Sturgeonomics would have crashed an independent Scotland

23 December 2021

7:20 PM

23 December 2021

7:20 PM

The Omicron variant is upon us, which means the return of the Scottish First Minister’s news conferences. These can be testy affairs, as Michael Blackley, the Scottish Daily Mail‘s political editor, found out at a recent one.

Blackley had the temerity to politely question the Scottish government’s support for the hospitality sector, asking if Sturgeon had considered relaxing isolation rules for staff. ‘Yeah, that would really help,’ came the sarcastic response. Blackley was then asked if he had ‘listened to a single word I said?’ With the First Minister finishing off by complaining that she doesn’t have the borrowing powers the Treasury has to fund support schemes.

Who could have guessed Donald Trump would be the model for Sturgeon’s presidential-style news conferences?

The point she made about borrowing is being pushed repeatedly by the SNP. It’s the sort of thing that can come across as auto-pilot grievance, but in this case there is more to it than that. The Sturgeon administration wants to create leverage for their negotiations over Scotland’s fiscal framework (the rules on how devolved funding operates), which are currently up for review, while also not passing up the opportunity to plant the seeds of future arguments for another referendum.

The problem for Sturgeon is that her preferred alternative, of full fiscal autonomy under independence, would demonstrably lead to much tighter fiscal constraints for the Scottish government, at least in the early years after separation. Indeed, the evidence strongly suggests a Scotland that had seceded in 2016 would have entered the pandemic in dire financial straits had there been a yes vote.

Not only had North Sea oil revenues dried up by 2016, leaving a very large deficit for the country had it gone independent, but Scotland would also have automatically found itself outside the official sterling currency zone. The ‘sterlingisation’ model the new nation would have defaulted to would have made UK levels of Covid spending impossible for Scotland.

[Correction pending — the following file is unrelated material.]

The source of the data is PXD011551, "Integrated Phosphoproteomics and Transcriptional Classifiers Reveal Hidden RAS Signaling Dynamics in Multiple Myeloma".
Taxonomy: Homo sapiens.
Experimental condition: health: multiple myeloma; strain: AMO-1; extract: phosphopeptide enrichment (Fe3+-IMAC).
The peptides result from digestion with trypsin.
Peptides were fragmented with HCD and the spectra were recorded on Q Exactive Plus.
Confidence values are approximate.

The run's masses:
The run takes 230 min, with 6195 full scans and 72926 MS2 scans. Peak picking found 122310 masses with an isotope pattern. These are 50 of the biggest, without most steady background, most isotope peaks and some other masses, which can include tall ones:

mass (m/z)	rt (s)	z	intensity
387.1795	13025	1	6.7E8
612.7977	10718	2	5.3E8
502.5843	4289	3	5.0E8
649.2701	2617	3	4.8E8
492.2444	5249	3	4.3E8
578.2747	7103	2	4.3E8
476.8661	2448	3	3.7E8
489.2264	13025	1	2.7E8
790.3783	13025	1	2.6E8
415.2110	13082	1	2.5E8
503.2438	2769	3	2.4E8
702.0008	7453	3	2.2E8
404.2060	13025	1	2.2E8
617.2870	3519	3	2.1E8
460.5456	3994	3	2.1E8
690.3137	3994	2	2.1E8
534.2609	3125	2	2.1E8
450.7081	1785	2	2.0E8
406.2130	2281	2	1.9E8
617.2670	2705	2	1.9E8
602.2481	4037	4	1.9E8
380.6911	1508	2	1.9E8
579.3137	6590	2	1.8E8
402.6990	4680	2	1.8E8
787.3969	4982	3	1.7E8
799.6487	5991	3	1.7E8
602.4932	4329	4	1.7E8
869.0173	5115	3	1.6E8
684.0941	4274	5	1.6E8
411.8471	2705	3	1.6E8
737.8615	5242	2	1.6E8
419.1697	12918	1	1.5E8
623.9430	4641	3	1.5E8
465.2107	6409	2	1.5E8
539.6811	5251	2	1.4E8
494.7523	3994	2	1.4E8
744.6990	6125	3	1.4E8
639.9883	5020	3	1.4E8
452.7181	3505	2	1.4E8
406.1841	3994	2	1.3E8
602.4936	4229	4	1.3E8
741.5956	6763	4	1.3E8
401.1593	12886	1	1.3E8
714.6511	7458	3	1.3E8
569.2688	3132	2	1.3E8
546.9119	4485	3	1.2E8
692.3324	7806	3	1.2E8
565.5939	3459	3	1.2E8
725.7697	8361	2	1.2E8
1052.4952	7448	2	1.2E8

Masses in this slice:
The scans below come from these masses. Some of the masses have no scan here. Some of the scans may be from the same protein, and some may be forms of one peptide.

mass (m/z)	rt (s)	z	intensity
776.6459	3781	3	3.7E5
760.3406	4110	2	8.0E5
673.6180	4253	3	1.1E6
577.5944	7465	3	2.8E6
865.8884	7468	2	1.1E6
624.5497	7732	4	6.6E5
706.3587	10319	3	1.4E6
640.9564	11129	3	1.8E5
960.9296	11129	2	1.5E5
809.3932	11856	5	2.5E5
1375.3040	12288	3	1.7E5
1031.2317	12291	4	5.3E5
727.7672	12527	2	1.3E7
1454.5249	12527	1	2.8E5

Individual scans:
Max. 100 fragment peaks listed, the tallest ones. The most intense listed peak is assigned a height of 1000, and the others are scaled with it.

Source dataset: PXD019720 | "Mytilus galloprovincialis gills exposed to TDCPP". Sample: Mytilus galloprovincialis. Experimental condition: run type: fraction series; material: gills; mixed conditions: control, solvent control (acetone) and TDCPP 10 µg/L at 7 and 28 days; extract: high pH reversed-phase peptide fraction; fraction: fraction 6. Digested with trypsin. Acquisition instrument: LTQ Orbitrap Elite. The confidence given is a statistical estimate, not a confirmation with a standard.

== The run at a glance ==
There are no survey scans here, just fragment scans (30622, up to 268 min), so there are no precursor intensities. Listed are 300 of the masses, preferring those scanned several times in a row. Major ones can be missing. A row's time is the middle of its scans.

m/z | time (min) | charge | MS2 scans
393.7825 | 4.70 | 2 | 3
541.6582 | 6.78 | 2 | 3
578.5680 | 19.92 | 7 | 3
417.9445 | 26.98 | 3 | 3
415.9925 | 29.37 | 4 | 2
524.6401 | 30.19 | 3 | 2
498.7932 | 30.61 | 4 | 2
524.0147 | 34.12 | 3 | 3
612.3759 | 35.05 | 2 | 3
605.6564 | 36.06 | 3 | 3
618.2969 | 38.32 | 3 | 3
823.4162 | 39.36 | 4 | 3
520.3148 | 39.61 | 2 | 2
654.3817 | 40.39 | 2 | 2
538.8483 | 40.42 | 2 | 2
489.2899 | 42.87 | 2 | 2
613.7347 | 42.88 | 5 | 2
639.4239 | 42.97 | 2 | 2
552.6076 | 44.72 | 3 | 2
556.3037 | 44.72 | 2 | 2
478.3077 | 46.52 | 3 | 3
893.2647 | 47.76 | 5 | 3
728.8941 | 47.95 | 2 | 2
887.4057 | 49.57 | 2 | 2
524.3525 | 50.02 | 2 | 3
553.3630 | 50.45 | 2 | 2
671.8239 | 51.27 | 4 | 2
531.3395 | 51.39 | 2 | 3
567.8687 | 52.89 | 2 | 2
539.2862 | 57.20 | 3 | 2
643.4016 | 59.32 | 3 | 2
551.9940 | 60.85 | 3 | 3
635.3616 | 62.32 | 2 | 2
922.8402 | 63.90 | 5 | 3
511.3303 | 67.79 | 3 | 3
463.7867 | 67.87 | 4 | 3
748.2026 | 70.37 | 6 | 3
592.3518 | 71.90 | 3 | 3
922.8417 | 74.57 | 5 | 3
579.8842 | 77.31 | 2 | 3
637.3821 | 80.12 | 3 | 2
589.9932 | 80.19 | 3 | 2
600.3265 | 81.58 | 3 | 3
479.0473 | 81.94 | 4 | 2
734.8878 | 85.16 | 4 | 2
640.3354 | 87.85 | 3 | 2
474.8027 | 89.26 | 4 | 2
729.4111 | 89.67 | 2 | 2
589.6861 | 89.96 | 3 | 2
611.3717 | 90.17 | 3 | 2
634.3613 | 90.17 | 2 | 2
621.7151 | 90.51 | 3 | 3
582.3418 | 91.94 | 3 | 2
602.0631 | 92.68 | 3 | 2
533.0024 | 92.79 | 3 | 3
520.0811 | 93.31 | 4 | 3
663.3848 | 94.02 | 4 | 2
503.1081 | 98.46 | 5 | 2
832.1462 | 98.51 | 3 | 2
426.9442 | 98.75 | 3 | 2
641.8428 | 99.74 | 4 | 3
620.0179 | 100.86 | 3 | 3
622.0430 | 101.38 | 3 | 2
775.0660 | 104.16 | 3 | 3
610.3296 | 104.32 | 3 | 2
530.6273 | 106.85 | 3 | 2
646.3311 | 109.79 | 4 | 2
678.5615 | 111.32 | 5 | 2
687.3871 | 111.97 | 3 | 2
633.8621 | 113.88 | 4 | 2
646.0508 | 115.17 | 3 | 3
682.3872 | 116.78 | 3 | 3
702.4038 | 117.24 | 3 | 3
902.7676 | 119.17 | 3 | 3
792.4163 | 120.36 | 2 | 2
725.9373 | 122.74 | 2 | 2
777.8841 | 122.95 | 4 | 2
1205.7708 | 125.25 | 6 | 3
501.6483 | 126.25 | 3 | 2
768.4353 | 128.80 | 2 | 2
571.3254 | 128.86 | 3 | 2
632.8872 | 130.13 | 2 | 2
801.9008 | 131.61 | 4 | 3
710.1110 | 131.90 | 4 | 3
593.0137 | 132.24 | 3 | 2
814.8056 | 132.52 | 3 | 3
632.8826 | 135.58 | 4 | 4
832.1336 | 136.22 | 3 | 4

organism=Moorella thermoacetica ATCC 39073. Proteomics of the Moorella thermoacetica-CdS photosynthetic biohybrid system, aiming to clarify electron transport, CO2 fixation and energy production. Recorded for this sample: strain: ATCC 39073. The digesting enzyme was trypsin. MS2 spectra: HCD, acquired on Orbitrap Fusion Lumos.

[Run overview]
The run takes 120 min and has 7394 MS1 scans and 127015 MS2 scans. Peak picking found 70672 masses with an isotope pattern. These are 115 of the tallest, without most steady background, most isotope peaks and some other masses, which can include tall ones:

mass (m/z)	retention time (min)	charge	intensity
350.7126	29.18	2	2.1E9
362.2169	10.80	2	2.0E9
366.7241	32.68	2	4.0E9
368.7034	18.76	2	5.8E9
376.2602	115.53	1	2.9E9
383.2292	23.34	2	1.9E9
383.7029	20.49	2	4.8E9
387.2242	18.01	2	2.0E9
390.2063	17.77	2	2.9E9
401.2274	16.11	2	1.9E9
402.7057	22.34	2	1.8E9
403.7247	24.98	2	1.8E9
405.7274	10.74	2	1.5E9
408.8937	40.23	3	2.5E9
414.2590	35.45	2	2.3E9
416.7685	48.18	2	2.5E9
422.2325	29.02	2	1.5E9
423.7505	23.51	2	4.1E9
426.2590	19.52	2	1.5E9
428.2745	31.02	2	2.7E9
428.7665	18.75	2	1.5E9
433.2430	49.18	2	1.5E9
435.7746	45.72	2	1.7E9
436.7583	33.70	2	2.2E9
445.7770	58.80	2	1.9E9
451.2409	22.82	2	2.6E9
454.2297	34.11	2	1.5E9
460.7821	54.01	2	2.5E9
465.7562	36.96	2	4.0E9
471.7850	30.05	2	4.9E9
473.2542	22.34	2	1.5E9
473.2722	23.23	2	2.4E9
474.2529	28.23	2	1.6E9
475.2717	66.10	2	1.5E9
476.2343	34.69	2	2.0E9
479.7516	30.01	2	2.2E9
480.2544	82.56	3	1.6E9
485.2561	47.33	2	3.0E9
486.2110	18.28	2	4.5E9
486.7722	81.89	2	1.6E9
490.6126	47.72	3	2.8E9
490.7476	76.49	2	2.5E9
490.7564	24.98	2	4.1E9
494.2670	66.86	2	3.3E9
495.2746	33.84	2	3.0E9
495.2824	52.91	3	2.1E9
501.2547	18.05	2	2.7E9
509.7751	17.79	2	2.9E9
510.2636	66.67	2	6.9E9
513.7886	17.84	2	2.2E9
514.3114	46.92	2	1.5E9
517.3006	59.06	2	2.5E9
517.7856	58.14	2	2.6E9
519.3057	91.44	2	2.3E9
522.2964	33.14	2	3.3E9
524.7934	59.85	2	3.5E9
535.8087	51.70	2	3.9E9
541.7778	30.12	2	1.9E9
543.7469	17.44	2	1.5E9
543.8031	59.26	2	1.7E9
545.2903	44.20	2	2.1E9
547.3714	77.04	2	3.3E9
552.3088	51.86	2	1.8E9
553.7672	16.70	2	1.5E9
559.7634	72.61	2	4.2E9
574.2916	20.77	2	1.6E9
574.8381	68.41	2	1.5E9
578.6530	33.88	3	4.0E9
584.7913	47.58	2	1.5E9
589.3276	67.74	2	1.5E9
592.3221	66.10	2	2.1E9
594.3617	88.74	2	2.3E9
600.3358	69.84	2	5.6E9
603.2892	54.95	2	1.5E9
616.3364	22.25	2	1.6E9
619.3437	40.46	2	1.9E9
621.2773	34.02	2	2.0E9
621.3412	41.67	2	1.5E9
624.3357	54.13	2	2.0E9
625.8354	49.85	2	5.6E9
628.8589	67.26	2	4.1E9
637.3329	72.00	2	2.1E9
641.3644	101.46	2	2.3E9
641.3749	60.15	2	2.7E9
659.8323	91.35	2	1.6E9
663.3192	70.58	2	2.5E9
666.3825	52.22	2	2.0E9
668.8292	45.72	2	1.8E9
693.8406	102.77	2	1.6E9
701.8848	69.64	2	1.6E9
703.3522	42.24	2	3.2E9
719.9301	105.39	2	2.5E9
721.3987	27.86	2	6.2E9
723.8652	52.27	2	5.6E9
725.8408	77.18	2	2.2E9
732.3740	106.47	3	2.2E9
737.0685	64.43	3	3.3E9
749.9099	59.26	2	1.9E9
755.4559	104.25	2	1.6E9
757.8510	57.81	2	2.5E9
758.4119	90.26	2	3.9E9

To see why, it is worth looking at countries that unilaterally use either the euro or the US dollar as their currency and look at how they have faired during the pandemic.

Take Montenegro, which is euroised, having adopted the euro without the agreement of the eurozone or the European Central Bank (ECB) in 2002. In June 2020 the International Monetary Fund (IMF) announced it had approved $83.7 million in emergency support to the country so it could fight the pandemic.

Euroisation has brought benefits to Montenegro in that it has removed exchange rate risks for businesses buying and selling into the EU and helped to control inflation. On the downside, the country has no monetary policy at its disposal, which means fiscal policy (tax and spend) is the main tool for stabilising the economy. Also, Montenegro’s central bank cannot engage in quantitative easing to reduce bond yields and debt servicing costs. And because its central bank cannot issue currency to provide liquidity support to commercial banks, it cannot act as lender of last resort. This latter function is effectively taken on by international institutions such as the IMF.

That comes at a cost. The statement from the IMF on its Montenegro bailout states: ‘Starting next year, the authorities need to restore fiscal space and steadily lower public debt by resuming their ambitious fiscal consolidation program started in 2017.’ In other words, austerity.